Can We Get Rid of Cellulite?
Yes, but forget about “miracle cures.”
-Annie Tucker Morgan for Divine Caroline
We’ve all been there, though we’d probably prefer to forget those dark moments: examining our backsides in brightly lit dressing rooms as we try on bathing suits, or scrutinizing our thighs in the relative safety of our own bathrooms, we realize that the texture of our skin is not quite as smooth as we’d like. In fact, it’s downright dimply. But why? We twist to and fro in front of the mirror in vain attempts to make the lumps disappear. Alas, cellulite is a formidable opponent that won’t be defeated that easily. But learning to distinguish between what’s fact and what’s fiction regarding this pesky condition will help you evaluate treatments and preventive measures.
A female trouble
Scientifically, the term cellulite refers to deposits of fat that squeeze their way between the fibrous web of connective tissues just beneath the surface of our skin. Aesthetically, cellulite presents as dimpled or puckered flesh that is sometimes described as resembling cottage cheese or an orange peel. Most commonly, it appears on our thighs and buttocks, though it can also show up on our stomachs, upper arms, and even breasts. Because women naturally store more fat in these areas, they’re significantly more likely to develop cellulite than men are, especially women ages thirty-five and up.
People who are quick to equate excessive cellulite with being overweight are only scratching the surface of the problem. Certainly, an individual’s food choices and activity levels can impact the relative severity of her cellulite, but often it’s a family affair—in other words, as the Mayo Clinic explains, “genetics may play the biggest role in whether you develop it.” (Thanks a lot, Great-Grandma.) Aside from our DNA’s part in cellulite formation, hormones are often to blame as well: women with higher-than-normal estrogen levels (usually produced by hormonal contraceptives) are particularly susceptible. Finally—brace yourselves—emotional stress is yet another trigger for cellulite; it’s been shown to weaken connective tissue, thereby increasing the opportunity for fat cells to proliferate between the fibers.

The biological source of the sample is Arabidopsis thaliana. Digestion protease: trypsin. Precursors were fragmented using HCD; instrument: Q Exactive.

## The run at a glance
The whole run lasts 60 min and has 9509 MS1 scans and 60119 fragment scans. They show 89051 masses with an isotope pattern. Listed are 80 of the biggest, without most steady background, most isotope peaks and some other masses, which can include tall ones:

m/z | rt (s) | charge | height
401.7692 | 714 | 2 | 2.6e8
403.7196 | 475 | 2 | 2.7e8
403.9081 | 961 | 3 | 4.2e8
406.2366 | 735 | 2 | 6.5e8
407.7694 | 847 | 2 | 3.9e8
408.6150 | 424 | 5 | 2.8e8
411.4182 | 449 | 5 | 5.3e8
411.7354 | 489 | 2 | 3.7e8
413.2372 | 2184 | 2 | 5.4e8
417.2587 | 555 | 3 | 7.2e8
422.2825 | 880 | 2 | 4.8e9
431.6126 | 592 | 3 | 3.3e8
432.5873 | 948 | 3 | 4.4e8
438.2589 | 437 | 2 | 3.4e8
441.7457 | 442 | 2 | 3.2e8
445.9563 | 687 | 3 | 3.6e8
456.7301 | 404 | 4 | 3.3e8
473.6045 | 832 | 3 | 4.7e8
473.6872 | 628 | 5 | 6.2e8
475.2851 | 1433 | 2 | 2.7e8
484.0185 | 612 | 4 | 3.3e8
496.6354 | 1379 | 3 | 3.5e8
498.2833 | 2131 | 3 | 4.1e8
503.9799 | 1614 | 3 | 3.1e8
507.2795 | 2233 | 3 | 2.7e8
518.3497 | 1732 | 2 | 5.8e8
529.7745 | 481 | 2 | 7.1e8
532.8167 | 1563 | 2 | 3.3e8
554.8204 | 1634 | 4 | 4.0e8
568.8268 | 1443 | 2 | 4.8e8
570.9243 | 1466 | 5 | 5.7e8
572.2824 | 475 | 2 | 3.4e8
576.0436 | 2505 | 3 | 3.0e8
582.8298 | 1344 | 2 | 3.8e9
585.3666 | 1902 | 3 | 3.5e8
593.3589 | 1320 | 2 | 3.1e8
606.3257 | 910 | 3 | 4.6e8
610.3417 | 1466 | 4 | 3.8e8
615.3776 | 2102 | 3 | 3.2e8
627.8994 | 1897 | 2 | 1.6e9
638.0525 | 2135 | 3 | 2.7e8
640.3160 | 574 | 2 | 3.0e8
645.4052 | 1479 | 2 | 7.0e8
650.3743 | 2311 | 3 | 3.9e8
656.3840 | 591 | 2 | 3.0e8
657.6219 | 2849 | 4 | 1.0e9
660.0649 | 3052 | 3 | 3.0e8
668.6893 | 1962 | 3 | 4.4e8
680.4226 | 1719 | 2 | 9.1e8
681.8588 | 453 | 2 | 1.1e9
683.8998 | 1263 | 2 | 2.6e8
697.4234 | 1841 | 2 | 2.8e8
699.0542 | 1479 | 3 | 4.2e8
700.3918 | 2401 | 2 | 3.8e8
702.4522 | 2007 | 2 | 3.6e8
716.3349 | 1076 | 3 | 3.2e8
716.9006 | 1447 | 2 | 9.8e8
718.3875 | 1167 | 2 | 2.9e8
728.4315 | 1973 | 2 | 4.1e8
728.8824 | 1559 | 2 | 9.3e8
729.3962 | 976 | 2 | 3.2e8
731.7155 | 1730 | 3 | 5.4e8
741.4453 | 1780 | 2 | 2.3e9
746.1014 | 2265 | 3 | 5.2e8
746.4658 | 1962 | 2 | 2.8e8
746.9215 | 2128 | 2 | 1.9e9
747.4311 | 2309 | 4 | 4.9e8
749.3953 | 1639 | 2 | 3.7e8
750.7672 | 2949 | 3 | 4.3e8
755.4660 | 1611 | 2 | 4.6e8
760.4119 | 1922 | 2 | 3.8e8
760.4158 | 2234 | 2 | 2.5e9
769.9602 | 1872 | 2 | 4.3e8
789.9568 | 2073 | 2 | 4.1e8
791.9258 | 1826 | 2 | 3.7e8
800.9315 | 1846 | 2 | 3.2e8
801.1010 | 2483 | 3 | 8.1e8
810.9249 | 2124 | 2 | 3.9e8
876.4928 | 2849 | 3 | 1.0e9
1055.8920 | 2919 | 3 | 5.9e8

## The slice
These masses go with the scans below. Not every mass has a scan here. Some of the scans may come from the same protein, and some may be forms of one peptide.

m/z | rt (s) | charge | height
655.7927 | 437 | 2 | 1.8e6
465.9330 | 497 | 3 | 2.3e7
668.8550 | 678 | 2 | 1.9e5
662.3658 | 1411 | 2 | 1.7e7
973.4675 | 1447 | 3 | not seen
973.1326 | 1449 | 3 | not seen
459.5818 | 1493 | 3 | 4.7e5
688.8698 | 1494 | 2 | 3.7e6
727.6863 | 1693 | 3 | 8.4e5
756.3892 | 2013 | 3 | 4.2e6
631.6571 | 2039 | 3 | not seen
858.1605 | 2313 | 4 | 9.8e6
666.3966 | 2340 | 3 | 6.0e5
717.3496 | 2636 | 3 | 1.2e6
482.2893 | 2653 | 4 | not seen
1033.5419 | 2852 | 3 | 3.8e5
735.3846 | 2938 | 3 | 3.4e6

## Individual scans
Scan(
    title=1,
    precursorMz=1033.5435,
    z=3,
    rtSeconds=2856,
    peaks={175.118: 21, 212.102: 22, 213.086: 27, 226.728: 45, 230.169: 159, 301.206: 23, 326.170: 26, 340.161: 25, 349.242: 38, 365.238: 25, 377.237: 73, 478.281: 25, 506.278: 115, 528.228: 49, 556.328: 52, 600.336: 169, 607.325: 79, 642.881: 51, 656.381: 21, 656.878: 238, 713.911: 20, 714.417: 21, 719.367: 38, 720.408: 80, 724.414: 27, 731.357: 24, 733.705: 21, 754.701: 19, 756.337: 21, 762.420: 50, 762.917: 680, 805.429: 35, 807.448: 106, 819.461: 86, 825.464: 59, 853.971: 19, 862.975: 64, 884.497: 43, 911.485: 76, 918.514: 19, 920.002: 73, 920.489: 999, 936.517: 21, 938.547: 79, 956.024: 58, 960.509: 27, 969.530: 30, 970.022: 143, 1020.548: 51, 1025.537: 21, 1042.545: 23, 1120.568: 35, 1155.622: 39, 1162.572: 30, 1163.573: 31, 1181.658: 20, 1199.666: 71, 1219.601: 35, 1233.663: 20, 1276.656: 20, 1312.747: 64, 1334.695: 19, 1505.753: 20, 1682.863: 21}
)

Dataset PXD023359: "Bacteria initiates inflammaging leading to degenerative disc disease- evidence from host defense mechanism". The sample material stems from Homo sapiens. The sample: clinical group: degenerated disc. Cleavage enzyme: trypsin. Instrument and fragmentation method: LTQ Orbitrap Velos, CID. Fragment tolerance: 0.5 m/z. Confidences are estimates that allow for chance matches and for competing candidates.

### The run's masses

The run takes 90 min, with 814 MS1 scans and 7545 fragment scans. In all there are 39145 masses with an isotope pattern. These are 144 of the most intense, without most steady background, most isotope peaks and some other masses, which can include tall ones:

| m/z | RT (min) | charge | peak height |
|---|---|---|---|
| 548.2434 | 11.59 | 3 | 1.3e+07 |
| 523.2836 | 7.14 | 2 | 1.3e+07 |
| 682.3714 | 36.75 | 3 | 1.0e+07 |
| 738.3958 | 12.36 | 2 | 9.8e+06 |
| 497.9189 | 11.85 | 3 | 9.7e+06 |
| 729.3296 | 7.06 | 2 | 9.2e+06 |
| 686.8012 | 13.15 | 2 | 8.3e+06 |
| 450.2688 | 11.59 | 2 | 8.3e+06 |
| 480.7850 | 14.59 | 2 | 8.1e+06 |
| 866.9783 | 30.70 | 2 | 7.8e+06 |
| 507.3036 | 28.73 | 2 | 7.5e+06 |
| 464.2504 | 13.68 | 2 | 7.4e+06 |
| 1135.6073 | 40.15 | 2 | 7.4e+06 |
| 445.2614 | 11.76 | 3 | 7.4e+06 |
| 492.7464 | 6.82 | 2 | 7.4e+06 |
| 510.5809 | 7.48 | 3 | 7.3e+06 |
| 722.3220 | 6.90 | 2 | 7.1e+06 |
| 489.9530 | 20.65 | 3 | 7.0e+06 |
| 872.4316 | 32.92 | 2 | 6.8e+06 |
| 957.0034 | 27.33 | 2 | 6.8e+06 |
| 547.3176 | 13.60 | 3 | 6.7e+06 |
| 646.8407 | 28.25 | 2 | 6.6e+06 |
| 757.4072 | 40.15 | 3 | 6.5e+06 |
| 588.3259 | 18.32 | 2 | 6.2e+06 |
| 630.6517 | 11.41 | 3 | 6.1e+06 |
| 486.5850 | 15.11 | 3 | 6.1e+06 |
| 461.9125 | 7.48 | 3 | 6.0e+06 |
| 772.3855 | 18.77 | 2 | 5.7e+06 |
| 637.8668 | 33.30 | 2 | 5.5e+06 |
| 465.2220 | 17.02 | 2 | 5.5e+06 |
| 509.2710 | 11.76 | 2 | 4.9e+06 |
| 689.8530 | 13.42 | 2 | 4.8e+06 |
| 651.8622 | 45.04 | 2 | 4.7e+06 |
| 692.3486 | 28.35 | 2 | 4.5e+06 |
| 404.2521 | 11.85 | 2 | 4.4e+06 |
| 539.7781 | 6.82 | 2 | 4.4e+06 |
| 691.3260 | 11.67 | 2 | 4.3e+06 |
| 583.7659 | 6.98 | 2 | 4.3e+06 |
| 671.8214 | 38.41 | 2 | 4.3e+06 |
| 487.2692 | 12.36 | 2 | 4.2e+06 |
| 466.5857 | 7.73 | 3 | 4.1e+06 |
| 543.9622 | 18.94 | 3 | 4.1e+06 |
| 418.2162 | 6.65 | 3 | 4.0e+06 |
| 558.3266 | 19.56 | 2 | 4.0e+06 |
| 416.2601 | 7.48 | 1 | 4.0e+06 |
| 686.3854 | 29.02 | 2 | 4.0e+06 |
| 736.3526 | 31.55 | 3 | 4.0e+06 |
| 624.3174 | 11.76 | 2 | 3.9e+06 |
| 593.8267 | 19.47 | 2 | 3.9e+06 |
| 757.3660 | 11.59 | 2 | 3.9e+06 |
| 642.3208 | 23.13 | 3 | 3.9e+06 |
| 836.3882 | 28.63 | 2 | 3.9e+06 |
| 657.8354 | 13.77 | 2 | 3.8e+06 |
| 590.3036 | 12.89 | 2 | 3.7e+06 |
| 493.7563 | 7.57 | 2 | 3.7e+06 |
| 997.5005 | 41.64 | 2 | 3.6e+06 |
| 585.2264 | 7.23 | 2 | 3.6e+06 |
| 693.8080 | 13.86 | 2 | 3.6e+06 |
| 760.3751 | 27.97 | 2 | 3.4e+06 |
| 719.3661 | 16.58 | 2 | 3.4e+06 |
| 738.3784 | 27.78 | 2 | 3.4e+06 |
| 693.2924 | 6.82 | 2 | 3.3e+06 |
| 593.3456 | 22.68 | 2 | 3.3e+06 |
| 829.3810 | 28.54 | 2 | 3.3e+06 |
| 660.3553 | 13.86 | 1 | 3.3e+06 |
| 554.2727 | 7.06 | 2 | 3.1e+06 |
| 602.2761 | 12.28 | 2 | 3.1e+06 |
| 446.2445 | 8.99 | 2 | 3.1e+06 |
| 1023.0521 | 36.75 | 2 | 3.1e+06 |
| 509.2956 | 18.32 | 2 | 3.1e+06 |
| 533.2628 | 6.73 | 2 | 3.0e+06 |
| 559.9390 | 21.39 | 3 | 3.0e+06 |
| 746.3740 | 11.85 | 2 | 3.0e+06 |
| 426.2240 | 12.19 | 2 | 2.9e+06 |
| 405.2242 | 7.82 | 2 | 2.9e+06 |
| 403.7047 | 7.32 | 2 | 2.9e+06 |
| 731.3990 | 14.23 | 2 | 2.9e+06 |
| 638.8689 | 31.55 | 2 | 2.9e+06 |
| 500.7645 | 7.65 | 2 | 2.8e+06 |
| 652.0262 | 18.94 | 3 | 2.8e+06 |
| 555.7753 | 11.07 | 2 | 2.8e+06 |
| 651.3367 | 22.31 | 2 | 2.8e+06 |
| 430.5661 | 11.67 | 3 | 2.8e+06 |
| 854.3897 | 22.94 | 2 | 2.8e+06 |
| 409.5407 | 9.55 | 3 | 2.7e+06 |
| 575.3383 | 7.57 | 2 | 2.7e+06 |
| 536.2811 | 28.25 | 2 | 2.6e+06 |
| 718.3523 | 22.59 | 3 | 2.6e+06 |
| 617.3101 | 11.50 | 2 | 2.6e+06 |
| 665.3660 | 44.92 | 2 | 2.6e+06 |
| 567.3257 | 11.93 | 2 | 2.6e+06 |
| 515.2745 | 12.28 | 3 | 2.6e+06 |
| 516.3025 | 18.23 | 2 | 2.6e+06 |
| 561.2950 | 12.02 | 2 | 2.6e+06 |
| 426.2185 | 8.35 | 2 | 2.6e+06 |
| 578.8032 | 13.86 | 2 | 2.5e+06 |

If I had a dollar for every cellulite “miracle cure” that’s available online, I’d be … well, I probably wouldn’t be sitting in an office right now. A quick scan of the offerings reveals that for $99.95, you can pick up a bottle of a substance that bills itself as a “sure thing” and promises “to get rid of even the most stubborn cellulite.” Or you might like the “all-natural formula” that retails for $49.95 and “penetrates the skin for easy absorption into those stubborn cellulite areas. The cellulite-fighting ingredients then help create a tighter and firmer look.” And then there are the cures that contain “seaweed mud” and “slenderizing anti-cellulite gel.” With treatments as effective as these, it’s a wonder there’s even one surviving butt dimple in the world today.